The white stuff

 

dame helenI’ve been going gray since my twenties, but things sped up after I had my kids (not blaming you, Princess and Dearest, but if the shoe fits…). Since I hit 50, there’s been a white streak in the front, which Robert, my hairdresser, has wrestled with. Do we make it look like blond streaks? Do we let it be? Do we try to make it gray (totally on trend) instead of white?

jamie leeFor decades, I’ve colored my hair, which in its natural state, was sort of a dark brown with some red in it, courtesy of my mom, who once had hair the color of an Irish setter. I was in a permanent state of hmmmph, having brown hair, as my sister and mother were regularly told what gorgeous hair they had, how stunning, how beautiful (still bitter much, Higgins?). As an act of rebellion, I colored my hair darker. Medium Golden Brown. 5G, as I recall. A rather boring description. Medium.

But since this summer, I’ve decided to let nature take its course. Same as when I threw away all my Spanx. I am what I am, and I’m gray. White in places. I don’t mind aging, frankly. I mean, sure, there are parts I’d do without. But then I remember Theresa and Melissa and David, friends who never got to hit middle age, and I start to love my gray hair. Several other friends never colored their hair, and were way dame judiahead of the “young people with gray hair” trend. Oh, the money and time they saved! Neither of my grandmothers felt the need to be anything other than what nature intended. My mom’s red has faded to strawberry blond, and I think it’s a shock that her child has more gray that she has. “Are you going to keep it that way?” she’ll ask. “I mean, it’s very pretty! I love it!”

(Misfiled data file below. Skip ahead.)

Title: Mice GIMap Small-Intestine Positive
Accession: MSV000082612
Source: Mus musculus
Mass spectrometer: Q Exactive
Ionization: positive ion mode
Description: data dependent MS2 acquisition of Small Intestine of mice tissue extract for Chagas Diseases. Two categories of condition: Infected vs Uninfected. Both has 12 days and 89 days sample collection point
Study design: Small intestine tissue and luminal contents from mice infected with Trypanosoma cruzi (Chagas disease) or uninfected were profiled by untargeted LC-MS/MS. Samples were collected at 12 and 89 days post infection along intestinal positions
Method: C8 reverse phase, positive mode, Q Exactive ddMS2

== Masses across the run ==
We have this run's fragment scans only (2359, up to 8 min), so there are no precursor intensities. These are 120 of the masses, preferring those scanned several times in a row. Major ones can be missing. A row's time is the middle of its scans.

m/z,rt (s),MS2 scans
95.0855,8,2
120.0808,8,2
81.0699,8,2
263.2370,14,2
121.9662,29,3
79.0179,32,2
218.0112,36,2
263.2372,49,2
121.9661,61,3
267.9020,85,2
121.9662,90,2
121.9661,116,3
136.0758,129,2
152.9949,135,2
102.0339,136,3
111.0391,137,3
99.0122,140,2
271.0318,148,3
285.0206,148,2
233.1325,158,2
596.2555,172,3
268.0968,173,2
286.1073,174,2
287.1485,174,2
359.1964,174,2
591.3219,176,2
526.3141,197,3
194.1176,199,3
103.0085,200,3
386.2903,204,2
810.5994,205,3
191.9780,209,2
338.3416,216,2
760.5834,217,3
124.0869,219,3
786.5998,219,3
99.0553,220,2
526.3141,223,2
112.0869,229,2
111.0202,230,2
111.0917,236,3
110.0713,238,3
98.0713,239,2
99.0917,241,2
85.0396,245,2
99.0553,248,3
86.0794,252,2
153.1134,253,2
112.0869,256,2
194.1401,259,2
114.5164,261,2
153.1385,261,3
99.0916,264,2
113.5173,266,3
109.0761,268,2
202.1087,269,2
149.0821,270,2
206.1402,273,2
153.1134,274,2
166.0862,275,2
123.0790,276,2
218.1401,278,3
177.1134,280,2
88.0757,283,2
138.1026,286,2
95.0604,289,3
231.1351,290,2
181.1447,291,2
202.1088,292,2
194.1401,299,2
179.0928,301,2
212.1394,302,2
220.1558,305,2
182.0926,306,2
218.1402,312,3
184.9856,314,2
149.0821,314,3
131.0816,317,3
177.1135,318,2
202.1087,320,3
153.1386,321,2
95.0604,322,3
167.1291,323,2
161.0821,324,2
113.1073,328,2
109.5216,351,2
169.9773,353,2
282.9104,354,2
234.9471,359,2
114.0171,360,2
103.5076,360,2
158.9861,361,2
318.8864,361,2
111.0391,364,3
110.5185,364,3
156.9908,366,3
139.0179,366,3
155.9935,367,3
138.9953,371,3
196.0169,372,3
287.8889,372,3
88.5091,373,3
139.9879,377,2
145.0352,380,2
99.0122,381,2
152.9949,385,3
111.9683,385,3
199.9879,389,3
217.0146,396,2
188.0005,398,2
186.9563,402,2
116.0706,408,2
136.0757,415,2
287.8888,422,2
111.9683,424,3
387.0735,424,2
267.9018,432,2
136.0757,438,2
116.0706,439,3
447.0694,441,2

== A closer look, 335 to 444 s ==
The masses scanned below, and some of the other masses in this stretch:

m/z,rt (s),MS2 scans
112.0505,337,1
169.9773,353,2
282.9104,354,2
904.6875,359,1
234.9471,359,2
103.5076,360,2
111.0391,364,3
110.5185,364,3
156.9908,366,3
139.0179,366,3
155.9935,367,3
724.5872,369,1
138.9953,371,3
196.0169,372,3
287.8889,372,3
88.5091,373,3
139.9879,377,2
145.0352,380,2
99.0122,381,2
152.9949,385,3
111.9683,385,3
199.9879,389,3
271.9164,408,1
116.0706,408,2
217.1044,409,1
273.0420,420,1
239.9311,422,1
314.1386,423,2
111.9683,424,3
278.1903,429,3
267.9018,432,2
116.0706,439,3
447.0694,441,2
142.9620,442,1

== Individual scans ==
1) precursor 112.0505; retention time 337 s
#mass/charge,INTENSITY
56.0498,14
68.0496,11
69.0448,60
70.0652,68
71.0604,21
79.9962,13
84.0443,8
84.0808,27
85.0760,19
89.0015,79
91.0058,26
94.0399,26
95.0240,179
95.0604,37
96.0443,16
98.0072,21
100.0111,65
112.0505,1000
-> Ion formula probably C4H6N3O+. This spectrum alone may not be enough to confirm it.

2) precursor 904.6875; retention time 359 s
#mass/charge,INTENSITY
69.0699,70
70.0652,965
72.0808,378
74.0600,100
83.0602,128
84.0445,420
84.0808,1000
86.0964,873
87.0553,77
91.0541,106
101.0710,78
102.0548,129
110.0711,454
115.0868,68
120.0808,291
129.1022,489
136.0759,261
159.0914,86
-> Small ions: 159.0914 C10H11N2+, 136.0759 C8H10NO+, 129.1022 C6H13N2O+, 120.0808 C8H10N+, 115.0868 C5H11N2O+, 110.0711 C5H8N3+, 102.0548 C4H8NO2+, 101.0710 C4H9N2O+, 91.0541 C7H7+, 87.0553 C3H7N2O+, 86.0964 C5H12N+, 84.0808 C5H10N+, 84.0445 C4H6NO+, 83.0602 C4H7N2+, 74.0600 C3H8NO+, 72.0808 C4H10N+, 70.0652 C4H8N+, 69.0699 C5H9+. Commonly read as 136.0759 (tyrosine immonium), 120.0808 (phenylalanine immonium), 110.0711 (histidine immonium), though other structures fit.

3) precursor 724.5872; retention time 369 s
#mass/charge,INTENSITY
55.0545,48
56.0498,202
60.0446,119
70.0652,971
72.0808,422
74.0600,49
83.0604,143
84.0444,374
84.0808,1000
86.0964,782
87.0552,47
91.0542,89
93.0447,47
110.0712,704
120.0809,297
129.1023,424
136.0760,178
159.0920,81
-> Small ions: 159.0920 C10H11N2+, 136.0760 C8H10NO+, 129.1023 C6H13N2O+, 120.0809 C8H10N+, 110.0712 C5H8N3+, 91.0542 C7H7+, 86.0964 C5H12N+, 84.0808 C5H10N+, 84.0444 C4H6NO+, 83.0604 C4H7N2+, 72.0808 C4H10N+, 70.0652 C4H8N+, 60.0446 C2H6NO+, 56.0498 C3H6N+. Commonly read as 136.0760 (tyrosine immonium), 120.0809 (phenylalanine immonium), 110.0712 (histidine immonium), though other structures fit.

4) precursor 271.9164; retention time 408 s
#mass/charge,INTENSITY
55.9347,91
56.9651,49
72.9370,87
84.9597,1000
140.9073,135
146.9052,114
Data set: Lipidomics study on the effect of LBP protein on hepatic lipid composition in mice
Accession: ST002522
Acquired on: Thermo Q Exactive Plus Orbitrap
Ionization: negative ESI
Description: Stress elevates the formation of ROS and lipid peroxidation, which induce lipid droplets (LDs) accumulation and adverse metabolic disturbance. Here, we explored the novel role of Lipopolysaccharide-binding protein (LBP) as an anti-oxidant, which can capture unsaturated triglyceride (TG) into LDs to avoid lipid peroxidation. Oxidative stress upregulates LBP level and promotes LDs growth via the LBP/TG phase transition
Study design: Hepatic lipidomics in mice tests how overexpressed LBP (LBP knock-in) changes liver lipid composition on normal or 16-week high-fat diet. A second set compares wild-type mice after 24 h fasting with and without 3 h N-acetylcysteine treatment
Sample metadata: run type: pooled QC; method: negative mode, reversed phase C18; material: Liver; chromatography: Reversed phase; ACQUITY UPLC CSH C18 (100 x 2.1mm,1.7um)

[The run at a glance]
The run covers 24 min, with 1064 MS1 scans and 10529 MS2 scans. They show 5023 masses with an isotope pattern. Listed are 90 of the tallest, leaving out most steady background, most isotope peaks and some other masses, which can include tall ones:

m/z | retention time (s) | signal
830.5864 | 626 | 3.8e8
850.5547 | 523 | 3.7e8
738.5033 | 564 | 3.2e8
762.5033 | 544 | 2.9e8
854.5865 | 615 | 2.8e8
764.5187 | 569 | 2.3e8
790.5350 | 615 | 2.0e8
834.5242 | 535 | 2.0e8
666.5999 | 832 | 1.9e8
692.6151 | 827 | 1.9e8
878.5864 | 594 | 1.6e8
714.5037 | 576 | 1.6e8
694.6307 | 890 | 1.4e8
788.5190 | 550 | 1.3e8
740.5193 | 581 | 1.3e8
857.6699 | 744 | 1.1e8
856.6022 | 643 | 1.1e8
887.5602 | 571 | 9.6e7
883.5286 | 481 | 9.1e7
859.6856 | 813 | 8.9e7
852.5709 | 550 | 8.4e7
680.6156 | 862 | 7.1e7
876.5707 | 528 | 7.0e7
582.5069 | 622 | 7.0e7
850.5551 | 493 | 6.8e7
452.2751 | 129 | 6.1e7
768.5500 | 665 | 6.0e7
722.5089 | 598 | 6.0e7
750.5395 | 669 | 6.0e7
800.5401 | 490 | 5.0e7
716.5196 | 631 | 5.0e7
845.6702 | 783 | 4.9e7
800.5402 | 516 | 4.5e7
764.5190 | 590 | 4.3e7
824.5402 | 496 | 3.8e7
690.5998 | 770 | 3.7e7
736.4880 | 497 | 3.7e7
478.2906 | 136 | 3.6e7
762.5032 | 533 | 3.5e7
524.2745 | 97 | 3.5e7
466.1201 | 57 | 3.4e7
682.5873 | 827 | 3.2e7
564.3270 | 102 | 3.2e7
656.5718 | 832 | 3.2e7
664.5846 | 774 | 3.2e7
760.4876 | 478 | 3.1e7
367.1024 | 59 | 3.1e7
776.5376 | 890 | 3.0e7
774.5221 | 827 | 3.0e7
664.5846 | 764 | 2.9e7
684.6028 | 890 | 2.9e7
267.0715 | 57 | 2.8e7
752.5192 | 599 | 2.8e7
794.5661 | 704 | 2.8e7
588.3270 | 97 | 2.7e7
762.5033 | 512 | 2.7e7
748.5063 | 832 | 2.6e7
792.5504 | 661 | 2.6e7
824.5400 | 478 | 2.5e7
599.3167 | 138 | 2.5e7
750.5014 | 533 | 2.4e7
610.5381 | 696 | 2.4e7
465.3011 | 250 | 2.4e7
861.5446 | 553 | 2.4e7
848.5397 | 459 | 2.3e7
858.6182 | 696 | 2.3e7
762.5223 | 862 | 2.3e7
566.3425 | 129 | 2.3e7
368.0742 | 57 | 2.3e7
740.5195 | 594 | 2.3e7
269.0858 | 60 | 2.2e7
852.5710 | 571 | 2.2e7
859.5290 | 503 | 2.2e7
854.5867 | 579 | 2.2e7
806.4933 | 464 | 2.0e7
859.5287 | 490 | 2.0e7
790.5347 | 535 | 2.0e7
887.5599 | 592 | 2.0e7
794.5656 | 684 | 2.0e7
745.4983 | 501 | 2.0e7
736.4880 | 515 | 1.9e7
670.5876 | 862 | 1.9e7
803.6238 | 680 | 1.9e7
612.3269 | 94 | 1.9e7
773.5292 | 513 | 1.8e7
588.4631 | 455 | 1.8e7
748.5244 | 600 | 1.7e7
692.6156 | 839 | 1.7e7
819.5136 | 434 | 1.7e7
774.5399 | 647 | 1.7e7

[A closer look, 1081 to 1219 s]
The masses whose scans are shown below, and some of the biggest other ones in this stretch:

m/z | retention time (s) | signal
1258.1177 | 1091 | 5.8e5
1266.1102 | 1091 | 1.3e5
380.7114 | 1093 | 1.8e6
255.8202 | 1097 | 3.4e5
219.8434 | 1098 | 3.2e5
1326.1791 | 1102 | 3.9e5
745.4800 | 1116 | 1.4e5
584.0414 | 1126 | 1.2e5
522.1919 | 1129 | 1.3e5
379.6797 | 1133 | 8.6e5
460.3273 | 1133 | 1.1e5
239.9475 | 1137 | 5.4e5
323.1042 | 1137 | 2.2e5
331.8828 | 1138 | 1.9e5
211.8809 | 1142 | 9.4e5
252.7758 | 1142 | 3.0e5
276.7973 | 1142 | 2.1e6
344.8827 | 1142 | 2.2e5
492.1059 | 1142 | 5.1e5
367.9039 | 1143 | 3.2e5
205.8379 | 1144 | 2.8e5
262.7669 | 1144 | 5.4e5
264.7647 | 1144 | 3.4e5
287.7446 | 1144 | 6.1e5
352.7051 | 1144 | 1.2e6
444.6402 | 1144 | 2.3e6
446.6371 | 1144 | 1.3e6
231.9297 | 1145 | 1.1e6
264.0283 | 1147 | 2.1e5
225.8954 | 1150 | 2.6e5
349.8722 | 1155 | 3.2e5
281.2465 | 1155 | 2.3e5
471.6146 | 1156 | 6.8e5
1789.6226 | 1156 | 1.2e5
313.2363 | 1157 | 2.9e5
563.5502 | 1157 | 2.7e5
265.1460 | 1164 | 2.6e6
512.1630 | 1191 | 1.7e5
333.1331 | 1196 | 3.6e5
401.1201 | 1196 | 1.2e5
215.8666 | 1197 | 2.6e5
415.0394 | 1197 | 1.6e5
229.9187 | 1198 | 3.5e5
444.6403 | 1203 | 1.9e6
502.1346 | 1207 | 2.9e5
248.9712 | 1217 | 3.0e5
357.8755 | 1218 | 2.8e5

The options were to go blond. Not for me—I’d spent my life trying to feel that brown hair was just as good as red hair, so blond felt like committing adultery. To have Robert dye it forever, which is not cheap in either time or money, or do a crappy job at home (for which Robert always chastises me).

“I want to go gray,” I told him a few months ago. “I’m either going to shave my head, or you’re going to help me.”

To his credit, he was excited. We are the same age, Robert and I, and he’s gray and very distinguished, you know? Because he’s a man, he gets to be distinguished. Another stylist, nice and graya woman, had told me I’d go back to coloring because gray would age me…but hey. I’m 53. I’m aged already. I don’t want to be 75 years old and have chestnut brown hair. I wouldn’t be fooling anyone.
So I’m salt and pepper now, with a silvery-white streak like new-fallen snow in the moonlight (she said, whipping out her author similes). My daughter says my hair sometimes seems to glow, which I quite like. When the sun hits it, there it all is—every year of my life, every wonderful experience, every sorrow, the map of my life in sparkling, shining, unapologetic evidence. My name is Kristan Higgins. I’m 53 years old, and my hair is turning white.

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